Next we went to the town of Erdek on the south coast of the Sea of Marmara on the Kapidag Peninsular where we picked up Joanne and David who had arrived from Sydney via Lanzarote, Grenada and Barcelona. Earlier in the day whilst anchored off a beach to the west Bruce found mussels! Black mussels just growing everywhere over the bottom and a reasonable size. Nice as it was to finally find some sea food they don’t have the flavour of the green lip mussels from home. It is so nice to have company again. Not a lot of swimming happening at the moment as there are jelly fish in the water, the water is quite discoloured and also lots of weed at times. This does not seem to worry the locals, so they can’t be stingers but it is a bit off-putting when you see them in the water. Joanne bravely went for a swim to shore yesterday though. Rather her than me. We were at the island of Marmara and it is made up of marble, granite and slate. We were anchored off the small town of Saraylar and we could see open cast type mining taking place up the hill. When we walked into town, the streets were lined with modern marble statues. We spoke to a local man and from what we could make out, 100 statues had been done by various international sculptors, in conjunction with Istanbul University (or at least, we think that is what he said). The breakwaters are made with huge slabs of granite and I managed to find a good piece to have on board to use to put hot things on. Moved to another anchorage and both Joanne and I managed to find interesting pieces of marble to take home (much to our husbands’ disgust). I have added a page at the end with all the photos. The last statue is for you Melissa.

Also have to add at this stage that everywhere you go around Turkey, you find these exercise areas set up. No OSH requirements –all the equipment is outside and free for anyone to use and Dr Nigel will be pleased to know that we at least stood on them!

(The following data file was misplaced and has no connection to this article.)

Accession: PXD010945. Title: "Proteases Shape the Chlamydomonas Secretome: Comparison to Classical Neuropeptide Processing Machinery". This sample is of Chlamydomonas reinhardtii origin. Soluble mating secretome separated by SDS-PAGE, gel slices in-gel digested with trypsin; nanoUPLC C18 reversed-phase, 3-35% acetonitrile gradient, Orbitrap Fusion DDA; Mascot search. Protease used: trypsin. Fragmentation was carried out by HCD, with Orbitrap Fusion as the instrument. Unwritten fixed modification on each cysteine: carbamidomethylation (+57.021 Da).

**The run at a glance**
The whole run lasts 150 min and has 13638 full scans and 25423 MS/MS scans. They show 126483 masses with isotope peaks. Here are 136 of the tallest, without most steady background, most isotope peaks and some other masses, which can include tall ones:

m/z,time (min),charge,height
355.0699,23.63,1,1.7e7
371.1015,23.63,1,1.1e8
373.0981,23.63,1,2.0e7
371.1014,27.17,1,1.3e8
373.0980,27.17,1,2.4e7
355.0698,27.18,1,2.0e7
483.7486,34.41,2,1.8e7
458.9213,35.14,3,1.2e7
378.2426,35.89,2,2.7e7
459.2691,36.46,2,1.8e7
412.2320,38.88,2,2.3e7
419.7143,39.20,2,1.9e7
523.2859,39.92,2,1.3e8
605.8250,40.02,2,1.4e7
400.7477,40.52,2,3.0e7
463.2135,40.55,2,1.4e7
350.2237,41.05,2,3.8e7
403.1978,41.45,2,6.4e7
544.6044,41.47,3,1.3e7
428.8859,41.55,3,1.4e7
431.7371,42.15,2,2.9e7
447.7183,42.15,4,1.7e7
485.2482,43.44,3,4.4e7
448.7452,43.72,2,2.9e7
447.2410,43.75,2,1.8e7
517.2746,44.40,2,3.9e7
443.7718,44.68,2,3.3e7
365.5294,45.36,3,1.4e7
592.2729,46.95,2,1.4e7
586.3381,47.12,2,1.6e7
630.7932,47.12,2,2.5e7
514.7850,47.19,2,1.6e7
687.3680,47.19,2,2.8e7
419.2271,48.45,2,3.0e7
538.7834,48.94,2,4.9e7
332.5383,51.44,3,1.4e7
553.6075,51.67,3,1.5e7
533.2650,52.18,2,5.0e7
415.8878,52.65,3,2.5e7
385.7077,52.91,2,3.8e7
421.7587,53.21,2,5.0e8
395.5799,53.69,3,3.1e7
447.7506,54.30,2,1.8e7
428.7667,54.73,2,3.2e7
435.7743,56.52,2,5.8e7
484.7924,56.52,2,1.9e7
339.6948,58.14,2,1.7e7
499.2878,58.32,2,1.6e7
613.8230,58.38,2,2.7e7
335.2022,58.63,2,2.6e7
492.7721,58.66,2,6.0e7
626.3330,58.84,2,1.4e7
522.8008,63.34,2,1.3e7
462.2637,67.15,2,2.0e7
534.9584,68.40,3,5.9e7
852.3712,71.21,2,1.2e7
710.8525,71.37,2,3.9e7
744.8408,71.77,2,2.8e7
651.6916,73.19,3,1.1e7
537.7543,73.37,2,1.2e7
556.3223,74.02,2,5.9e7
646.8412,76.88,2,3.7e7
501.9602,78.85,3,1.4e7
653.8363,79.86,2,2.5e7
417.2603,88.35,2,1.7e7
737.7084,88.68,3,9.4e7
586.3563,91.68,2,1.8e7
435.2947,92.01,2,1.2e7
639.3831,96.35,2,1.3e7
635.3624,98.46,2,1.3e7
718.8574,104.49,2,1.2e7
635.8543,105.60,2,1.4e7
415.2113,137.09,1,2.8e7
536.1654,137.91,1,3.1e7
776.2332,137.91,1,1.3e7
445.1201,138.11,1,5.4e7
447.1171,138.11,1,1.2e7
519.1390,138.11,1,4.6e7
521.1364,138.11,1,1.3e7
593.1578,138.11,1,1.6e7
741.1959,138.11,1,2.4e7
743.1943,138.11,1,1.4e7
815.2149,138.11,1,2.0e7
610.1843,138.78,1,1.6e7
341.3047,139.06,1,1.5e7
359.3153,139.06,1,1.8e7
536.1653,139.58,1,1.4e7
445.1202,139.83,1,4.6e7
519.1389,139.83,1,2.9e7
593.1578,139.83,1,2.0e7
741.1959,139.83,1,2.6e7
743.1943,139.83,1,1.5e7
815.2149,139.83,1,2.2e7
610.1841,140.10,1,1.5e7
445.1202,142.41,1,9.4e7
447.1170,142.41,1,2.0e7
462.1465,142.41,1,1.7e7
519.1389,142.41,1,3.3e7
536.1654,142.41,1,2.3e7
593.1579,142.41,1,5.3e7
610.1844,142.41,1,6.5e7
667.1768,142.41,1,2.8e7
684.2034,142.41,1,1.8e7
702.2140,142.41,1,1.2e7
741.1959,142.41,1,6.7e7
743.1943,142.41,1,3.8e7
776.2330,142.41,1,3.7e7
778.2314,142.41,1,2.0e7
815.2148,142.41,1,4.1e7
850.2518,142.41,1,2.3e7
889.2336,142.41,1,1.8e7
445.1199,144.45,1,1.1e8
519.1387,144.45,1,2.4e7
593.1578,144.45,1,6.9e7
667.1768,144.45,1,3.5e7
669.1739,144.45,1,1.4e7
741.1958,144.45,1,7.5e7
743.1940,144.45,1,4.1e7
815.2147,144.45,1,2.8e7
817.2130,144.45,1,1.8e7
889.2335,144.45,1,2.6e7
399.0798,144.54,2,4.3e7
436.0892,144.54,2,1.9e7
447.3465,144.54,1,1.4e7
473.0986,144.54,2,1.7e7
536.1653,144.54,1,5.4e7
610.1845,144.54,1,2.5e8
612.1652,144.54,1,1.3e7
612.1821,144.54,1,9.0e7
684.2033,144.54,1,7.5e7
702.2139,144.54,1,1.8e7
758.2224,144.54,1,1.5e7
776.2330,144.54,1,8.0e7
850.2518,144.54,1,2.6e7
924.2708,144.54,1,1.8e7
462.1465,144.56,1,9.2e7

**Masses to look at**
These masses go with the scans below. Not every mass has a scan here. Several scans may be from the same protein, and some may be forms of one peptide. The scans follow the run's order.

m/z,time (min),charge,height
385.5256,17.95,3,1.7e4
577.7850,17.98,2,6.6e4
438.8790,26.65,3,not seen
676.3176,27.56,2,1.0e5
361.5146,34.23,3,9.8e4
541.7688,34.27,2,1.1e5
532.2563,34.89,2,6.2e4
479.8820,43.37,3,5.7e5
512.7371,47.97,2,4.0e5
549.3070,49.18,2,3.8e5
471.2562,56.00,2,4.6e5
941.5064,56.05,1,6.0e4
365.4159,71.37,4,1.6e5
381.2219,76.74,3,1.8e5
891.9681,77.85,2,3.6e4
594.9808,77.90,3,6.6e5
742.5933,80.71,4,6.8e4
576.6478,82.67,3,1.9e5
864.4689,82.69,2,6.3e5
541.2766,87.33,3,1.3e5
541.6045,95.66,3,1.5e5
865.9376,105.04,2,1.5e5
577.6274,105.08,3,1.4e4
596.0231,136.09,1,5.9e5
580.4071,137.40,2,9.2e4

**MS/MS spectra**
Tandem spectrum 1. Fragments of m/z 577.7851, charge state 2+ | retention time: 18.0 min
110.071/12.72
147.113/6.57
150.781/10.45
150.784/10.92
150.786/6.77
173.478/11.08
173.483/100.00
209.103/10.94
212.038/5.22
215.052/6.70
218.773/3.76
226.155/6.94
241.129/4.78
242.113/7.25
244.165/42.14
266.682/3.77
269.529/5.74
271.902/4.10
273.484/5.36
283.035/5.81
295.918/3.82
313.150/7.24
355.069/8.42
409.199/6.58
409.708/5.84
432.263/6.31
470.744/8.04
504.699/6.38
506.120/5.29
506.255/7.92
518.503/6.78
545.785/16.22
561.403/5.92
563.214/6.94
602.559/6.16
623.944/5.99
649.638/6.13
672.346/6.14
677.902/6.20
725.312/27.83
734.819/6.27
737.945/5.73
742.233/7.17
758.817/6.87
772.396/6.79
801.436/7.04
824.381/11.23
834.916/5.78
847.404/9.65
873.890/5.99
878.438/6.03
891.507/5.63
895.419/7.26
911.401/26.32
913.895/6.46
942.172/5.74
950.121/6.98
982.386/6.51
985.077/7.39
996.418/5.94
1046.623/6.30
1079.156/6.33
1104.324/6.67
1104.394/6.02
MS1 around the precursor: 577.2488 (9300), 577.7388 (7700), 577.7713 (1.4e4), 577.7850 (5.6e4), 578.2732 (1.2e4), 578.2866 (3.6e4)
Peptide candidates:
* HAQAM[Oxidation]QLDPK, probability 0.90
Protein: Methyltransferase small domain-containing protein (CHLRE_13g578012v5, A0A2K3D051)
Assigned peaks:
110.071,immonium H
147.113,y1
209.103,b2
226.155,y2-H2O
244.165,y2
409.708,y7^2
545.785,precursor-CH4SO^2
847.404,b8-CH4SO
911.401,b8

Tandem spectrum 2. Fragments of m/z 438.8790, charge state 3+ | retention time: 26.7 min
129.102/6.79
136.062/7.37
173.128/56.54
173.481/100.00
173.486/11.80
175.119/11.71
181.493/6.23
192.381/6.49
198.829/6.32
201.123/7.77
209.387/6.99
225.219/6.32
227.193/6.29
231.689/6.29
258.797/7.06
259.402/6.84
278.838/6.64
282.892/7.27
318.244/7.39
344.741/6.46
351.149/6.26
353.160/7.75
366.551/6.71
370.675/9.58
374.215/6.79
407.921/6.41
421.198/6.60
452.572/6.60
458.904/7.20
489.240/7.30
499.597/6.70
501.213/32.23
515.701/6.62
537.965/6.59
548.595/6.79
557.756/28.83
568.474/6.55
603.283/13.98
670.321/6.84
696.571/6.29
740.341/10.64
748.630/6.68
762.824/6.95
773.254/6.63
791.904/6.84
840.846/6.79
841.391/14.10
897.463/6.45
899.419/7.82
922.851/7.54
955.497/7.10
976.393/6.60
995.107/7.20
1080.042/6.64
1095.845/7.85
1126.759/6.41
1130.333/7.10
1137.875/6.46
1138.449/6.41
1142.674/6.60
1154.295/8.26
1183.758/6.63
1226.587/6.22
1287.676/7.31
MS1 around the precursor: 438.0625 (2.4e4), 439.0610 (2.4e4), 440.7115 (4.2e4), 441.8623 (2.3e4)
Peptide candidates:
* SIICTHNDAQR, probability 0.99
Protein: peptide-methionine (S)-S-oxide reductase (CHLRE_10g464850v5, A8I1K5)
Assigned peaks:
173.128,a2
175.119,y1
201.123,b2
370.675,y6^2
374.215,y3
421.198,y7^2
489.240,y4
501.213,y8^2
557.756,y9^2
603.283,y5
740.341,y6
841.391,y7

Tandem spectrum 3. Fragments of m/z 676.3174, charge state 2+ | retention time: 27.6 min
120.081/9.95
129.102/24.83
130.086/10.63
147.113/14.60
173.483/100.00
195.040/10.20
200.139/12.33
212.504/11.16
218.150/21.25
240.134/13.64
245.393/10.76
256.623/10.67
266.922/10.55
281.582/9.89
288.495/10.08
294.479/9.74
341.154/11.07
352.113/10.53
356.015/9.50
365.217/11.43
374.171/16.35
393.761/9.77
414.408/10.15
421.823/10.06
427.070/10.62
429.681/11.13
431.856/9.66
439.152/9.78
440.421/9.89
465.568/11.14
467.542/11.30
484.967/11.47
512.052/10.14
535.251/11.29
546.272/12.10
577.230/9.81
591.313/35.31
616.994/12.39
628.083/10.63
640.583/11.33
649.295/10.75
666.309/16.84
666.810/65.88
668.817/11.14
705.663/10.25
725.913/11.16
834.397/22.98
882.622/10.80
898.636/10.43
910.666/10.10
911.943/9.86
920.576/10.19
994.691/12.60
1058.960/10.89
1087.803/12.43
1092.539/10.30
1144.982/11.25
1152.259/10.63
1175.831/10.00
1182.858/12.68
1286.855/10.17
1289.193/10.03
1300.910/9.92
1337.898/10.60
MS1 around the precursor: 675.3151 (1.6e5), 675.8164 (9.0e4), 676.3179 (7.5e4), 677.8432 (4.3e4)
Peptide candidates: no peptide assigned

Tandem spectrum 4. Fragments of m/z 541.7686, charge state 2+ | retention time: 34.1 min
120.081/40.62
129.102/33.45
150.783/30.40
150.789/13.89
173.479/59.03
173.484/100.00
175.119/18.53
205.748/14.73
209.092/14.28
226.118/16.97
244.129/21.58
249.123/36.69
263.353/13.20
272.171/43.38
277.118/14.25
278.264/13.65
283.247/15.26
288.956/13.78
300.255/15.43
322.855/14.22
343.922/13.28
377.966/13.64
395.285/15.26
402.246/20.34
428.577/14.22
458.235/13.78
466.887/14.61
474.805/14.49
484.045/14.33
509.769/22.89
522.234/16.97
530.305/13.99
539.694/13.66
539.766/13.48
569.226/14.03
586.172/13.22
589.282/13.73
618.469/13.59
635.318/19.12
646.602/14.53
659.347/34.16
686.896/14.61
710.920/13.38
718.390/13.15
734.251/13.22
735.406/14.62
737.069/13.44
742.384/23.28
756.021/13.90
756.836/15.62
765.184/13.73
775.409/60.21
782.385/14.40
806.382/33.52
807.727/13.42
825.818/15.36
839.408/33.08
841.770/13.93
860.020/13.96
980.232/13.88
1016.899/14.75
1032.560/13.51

We then set off heading north again and ultimately to Istanbul. Tekirdag on the northwestern side of the Sea of Marmara was our destination. We headed off with 25knot Northerlies reefed down and looking forward to a good few hours of sailing. No Bruce, this is the Sea of Marmara! On clearing the island of Marmara the wind disappeared and we ended up motoring. It did eventually fill back in from the WSW so did have a couple of hours of nice eased sheets sailing and spent the night anchored in behind a breakwater to what looked like a half built harbour. It did provide a very comfortable night though. They make what is supposed to be a very good raki here which we did not purchase on this occasion but have imbibed in the past. Big market looked like it was setting up and Joanne did manage to buy a pair of very stylish sunglasses for the grand sum of 5 Turkish Lira, but we did not stay to see what bargains might unfold. The next day we set off and shock, horror, we got the spinnaker up! Well folks, when Bruce says we are going to put the spinnaker up, I groan, whinge and moan Whenever we have put the spinnaker up on our own in the past, it seems to take forever, takes such an effort with a lot of swearing on the Captain’s part, and then the wind either shifts, dies or gets too strong and we have to pull the damn thing down. Well on this occasion, yes Bruce and the trusty Aussie crew got the spinnaker up with some huffing and puffing and scratching of Bruce’s head, as it has been a while, and we hit 5 knots in about 5 knots of breeze and sailed merrily for about 5 seconds and then, surprise, surprise, the wind died and we had to put our lovely spinnaker away. Admittedly the wind filled in later and we did get a lovely sail (sans spinnaker) and ended up anchored at Buyukcekmece (about 20nm west of Istanbul) in front of some flash apartments with gondola type lifts going from swimming pools up to them. We then had thunder and lightning with a bit of rain to clean the boat.

We are now at the Princes Islands, about 3 miles from Istanbul. We went for a walk yesterday around the island of Heybeliada and I spotted a few renovation projects (it has been a while since I have been able to look at House and Garden magazines). Rain again this morning – not what we paid for but at least it keeps Bruce happy with clean decks. It is amazing to be here and look across at the mainland to the expanse of Istanbul. No photos or words could do it justice. It is IMMENSE. So that’s us up to date folks. Our next adventure will be to get to Atakoy Marina, about 15nm from here where we pick up the Camerons and Macphersons. We are booked in for 2 or 3 days at the exorbitant rate of 126 euros a night! Just as well we will have some NZ farmers to help pay that bill! We will then have a couple of days to scratch the surface of Istanbul before reversing our journey back through the Dardenelles. I am looking forward to doing it with the wind and current behind us!

Well that is about all for now folks. Life continues to be pretty wonderful here so hope all is well with you as well.

Bye for now from the Tebbutt’s in Turkey (not to be confused with the Tebbutt Turkeys!).